Benefits of Trading Indices
There are several benefits to trading indices over stock-specific trading. This includes exposure to an overall market instead of an individual stock, meaning your investment is based on the indices’ most actively-traded shares.
Indices can also be traded long or short depending on the trader’s position and view of the index, whereas not all shares and/or stocks can be traded short. Indices are also traded on margin, meaning traders only need to invest a small percentage of the index value and can leverage their investment to enter larger trades.
Another benefit of trading indices over shares, is longer trading hours made available through platforms like Meta Trader 4 and Meta Trader 5. Longer trading hours mean indices, including international markets, can be available to traders at any time, while in different time zones.
Trade Indices with Eightcap
Eightcap allows its clients to trade indices through MetaTrader 4 and MetaTrader 5. The software mirrors the price performance of the world’s eight most popular indices as listed below.
The Dow Jones Industrial Average, or more commonly known as the Dow, is represented as ‘US30’ when trading CFD Indices. The Dow is a price-weighted index consisting of the United State’s 30 most valuable stocks on the New York Stock Exchange and the Nasdaq. Goldman Sachs, American Express, Apple, Microsoft and McDonald’s are a few of the big names listed on the Dow.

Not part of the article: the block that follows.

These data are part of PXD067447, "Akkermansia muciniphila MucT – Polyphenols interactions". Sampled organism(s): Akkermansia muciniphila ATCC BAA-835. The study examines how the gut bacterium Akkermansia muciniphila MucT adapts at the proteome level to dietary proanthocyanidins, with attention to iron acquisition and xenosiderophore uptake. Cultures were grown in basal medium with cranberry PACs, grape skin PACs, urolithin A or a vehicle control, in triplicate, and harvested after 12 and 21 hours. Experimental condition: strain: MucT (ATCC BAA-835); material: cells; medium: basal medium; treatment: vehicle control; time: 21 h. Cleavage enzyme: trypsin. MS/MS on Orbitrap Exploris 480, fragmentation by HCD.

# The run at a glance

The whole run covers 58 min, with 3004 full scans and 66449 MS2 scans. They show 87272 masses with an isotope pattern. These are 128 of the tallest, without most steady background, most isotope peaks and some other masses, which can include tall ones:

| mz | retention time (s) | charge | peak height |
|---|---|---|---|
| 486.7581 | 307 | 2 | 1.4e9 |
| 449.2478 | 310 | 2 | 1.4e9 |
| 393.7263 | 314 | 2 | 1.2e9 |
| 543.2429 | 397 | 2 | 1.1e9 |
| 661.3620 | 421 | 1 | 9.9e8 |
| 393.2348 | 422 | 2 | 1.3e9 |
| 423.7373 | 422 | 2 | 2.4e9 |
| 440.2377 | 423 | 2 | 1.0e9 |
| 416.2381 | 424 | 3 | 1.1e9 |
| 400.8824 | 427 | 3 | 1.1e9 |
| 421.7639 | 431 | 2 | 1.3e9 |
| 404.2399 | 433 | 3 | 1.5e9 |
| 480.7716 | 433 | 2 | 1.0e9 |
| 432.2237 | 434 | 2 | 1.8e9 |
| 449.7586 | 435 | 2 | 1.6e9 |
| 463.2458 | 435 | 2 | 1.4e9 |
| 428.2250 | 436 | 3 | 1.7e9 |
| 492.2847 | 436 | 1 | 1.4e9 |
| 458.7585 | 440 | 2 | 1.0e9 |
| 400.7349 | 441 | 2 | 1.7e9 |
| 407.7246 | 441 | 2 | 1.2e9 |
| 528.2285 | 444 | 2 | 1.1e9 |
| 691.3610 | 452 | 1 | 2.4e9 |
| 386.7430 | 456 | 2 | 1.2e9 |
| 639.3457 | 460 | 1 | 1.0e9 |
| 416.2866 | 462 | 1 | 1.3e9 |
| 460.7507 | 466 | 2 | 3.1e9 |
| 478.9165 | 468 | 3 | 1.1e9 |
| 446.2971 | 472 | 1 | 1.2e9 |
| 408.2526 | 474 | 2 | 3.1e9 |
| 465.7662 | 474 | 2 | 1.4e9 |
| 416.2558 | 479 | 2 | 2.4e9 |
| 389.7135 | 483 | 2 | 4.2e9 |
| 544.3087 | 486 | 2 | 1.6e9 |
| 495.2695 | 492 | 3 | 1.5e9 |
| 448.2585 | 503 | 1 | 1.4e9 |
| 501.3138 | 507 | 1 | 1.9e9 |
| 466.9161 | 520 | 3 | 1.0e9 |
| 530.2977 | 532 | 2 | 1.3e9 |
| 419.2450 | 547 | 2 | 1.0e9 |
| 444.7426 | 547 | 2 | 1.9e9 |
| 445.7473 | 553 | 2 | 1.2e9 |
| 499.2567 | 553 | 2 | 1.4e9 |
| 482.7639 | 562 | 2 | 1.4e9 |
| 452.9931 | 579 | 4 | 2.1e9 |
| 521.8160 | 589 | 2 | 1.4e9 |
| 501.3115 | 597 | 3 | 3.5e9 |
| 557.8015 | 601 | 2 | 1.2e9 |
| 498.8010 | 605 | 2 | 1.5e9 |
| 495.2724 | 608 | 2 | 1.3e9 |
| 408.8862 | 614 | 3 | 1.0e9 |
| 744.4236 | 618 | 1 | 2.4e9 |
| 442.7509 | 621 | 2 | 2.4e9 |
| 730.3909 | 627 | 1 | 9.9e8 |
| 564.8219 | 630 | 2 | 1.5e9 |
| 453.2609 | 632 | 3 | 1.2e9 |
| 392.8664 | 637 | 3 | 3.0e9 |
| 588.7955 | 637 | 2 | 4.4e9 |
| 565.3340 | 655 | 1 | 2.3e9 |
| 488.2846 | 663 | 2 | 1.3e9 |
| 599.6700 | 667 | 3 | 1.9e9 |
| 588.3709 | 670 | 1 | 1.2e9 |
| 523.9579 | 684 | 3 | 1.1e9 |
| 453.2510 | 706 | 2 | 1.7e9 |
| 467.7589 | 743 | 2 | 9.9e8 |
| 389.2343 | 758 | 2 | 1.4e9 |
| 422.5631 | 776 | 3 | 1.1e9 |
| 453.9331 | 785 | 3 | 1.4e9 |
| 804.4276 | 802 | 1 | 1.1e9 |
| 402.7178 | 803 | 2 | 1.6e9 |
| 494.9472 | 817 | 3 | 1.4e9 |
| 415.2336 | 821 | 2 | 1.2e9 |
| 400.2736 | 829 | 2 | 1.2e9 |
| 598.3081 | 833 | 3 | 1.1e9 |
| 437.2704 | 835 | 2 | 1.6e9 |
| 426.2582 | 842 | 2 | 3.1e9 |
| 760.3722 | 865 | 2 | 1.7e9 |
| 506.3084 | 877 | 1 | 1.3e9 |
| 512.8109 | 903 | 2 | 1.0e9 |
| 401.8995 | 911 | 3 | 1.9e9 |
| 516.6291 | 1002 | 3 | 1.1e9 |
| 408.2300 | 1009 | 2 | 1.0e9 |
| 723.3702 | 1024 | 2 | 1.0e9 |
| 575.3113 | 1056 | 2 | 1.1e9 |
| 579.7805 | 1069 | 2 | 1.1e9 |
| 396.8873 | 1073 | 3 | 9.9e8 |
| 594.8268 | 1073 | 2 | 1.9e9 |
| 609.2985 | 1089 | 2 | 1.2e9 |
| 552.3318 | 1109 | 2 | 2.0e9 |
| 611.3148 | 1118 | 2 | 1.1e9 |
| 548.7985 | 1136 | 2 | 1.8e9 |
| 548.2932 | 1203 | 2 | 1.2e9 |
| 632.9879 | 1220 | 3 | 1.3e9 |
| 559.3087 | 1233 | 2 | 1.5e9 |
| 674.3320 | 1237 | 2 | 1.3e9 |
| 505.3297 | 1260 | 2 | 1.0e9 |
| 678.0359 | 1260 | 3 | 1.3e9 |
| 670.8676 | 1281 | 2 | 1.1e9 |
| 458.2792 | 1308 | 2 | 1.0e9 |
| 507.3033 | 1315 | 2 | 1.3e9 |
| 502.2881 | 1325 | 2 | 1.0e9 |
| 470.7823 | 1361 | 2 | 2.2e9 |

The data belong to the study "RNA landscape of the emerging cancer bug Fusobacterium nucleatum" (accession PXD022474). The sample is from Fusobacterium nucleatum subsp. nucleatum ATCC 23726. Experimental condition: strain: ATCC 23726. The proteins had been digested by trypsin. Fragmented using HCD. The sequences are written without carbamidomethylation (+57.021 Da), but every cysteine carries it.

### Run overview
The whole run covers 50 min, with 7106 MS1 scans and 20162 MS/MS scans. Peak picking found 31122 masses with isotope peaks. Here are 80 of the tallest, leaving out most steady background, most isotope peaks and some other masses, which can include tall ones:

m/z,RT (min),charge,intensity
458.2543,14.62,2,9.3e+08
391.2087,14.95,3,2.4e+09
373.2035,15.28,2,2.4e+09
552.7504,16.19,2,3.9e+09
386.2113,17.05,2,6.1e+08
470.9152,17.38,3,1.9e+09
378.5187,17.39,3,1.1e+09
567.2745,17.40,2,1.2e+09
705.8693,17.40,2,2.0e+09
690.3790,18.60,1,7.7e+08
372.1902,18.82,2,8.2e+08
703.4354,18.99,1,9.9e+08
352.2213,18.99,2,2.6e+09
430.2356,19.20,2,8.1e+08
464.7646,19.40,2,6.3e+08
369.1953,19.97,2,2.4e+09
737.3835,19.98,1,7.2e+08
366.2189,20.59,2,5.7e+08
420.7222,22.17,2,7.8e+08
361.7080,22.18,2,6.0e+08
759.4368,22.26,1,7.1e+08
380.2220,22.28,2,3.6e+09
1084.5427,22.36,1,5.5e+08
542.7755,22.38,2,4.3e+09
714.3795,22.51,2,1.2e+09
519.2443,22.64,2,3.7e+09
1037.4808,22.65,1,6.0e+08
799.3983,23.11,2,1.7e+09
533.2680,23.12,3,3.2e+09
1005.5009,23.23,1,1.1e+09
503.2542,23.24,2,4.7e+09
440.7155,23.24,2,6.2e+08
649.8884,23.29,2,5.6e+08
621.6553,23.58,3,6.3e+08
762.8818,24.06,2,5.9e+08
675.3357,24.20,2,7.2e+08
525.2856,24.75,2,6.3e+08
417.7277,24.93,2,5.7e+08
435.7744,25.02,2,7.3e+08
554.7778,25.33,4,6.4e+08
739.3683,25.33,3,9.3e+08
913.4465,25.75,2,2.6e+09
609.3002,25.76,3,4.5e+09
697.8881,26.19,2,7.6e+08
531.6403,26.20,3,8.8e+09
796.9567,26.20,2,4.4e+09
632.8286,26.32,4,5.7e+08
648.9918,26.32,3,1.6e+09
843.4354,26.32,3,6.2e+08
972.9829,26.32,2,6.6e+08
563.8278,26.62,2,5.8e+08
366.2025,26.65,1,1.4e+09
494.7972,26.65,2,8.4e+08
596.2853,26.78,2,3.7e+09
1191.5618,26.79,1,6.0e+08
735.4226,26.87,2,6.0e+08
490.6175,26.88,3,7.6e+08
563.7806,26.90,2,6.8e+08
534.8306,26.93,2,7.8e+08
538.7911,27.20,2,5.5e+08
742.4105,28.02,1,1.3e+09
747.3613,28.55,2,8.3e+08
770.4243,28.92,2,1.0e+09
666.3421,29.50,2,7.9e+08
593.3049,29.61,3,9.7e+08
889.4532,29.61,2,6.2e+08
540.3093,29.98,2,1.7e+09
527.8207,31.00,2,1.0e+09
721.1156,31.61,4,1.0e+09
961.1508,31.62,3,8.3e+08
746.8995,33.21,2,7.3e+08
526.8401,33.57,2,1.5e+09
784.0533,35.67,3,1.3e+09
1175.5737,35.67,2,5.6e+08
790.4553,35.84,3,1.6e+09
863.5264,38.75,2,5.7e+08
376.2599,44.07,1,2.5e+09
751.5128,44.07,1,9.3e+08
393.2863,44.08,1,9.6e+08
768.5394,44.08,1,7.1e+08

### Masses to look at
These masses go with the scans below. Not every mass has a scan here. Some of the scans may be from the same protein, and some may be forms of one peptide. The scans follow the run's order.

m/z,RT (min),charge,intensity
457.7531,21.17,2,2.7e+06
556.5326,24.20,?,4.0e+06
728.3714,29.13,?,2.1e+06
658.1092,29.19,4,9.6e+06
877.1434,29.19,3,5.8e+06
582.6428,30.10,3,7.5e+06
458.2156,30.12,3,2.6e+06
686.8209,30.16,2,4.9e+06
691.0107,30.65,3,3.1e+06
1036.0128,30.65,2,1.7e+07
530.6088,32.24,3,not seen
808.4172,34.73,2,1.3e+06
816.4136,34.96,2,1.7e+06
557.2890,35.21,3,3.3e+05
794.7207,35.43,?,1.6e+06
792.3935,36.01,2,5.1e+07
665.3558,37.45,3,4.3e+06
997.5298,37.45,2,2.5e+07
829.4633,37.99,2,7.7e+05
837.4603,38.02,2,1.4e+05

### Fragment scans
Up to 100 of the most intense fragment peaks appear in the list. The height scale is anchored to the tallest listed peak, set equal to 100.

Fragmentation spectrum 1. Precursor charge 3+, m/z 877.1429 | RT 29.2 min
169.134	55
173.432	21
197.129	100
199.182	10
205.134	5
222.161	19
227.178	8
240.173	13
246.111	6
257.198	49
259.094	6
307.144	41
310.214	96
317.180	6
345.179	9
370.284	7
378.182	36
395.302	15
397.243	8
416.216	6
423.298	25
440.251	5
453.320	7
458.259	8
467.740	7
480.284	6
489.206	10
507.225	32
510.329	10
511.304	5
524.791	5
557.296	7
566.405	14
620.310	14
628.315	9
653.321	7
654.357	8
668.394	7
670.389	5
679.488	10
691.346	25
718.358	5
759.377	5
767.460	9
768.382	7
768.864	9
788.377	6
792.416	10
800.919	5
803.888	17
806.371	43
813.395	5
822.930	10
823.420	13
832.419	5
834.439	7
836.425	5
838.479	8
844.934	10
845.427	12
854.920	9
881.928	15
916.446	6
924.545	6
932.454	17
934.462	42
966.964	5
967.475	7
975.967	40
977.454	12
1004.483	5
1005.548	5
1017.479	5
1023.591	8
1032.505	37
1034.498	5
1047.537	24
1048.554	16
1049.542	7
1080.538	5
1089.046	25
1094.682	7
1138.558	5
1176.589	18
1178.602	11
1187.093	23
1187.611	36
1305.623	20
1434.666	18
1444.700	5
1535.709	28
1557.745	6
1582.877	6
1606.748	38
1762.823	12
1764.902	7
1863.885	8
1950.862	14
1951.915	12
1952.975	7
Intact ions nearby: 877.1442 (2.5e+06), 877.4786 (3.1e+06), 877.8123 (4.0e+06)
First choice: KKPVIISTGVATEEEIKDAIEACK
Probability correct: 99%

The S&P 500 Index or simply the S&P is one of the world’s most widely quoted indices and is represented as ‘SPX500’ when trading its value as a CFD. As the index name suggests, the S&P is a basket of 500 large-cap companies from a range of sectors and industries.
Displayed as the CFD ‘JPN225’, the Japanese Nikkei is the oldest stock index in Asia. Trading on the Tokyo Stock Exchange, the index is made up of Japan’s top 225 blue-chip companies. This includes technology companies Sony and Panasonic, and car manufacturers Nissan and Mazda.
The Australian Securities Exchange, known as the ASX 200, can be traded as a CFD symbolised as ‘AUS200’ on Meta Trader. The ASX is Australia’s benchmark trading index comprising of the nation’s largest 200 companies. The index includes 11 industry sectors but is primarily dominated by the two largest sectors; the banks and the miners.
The Financial Times Stock Exchange 100 index, commonly referred to as the London FTSE, is the United Kingdom’s most used stock market indicator. The FTSE (pronounced Footsie) launched in 1984 and is made up of the U.K.’s top 100 companies with the highest market capitalisation. The index is seen as ‘UK100’ when trading it as a CFD on MetaTrader.
Europe is home to several indices, including the CAC 40 in France, the DAX in Germany and the Euro Stoxx; a blue-chip index for the Eurozone, representing 50 major companies in the region. Eightcap provides clients with access to all three indices.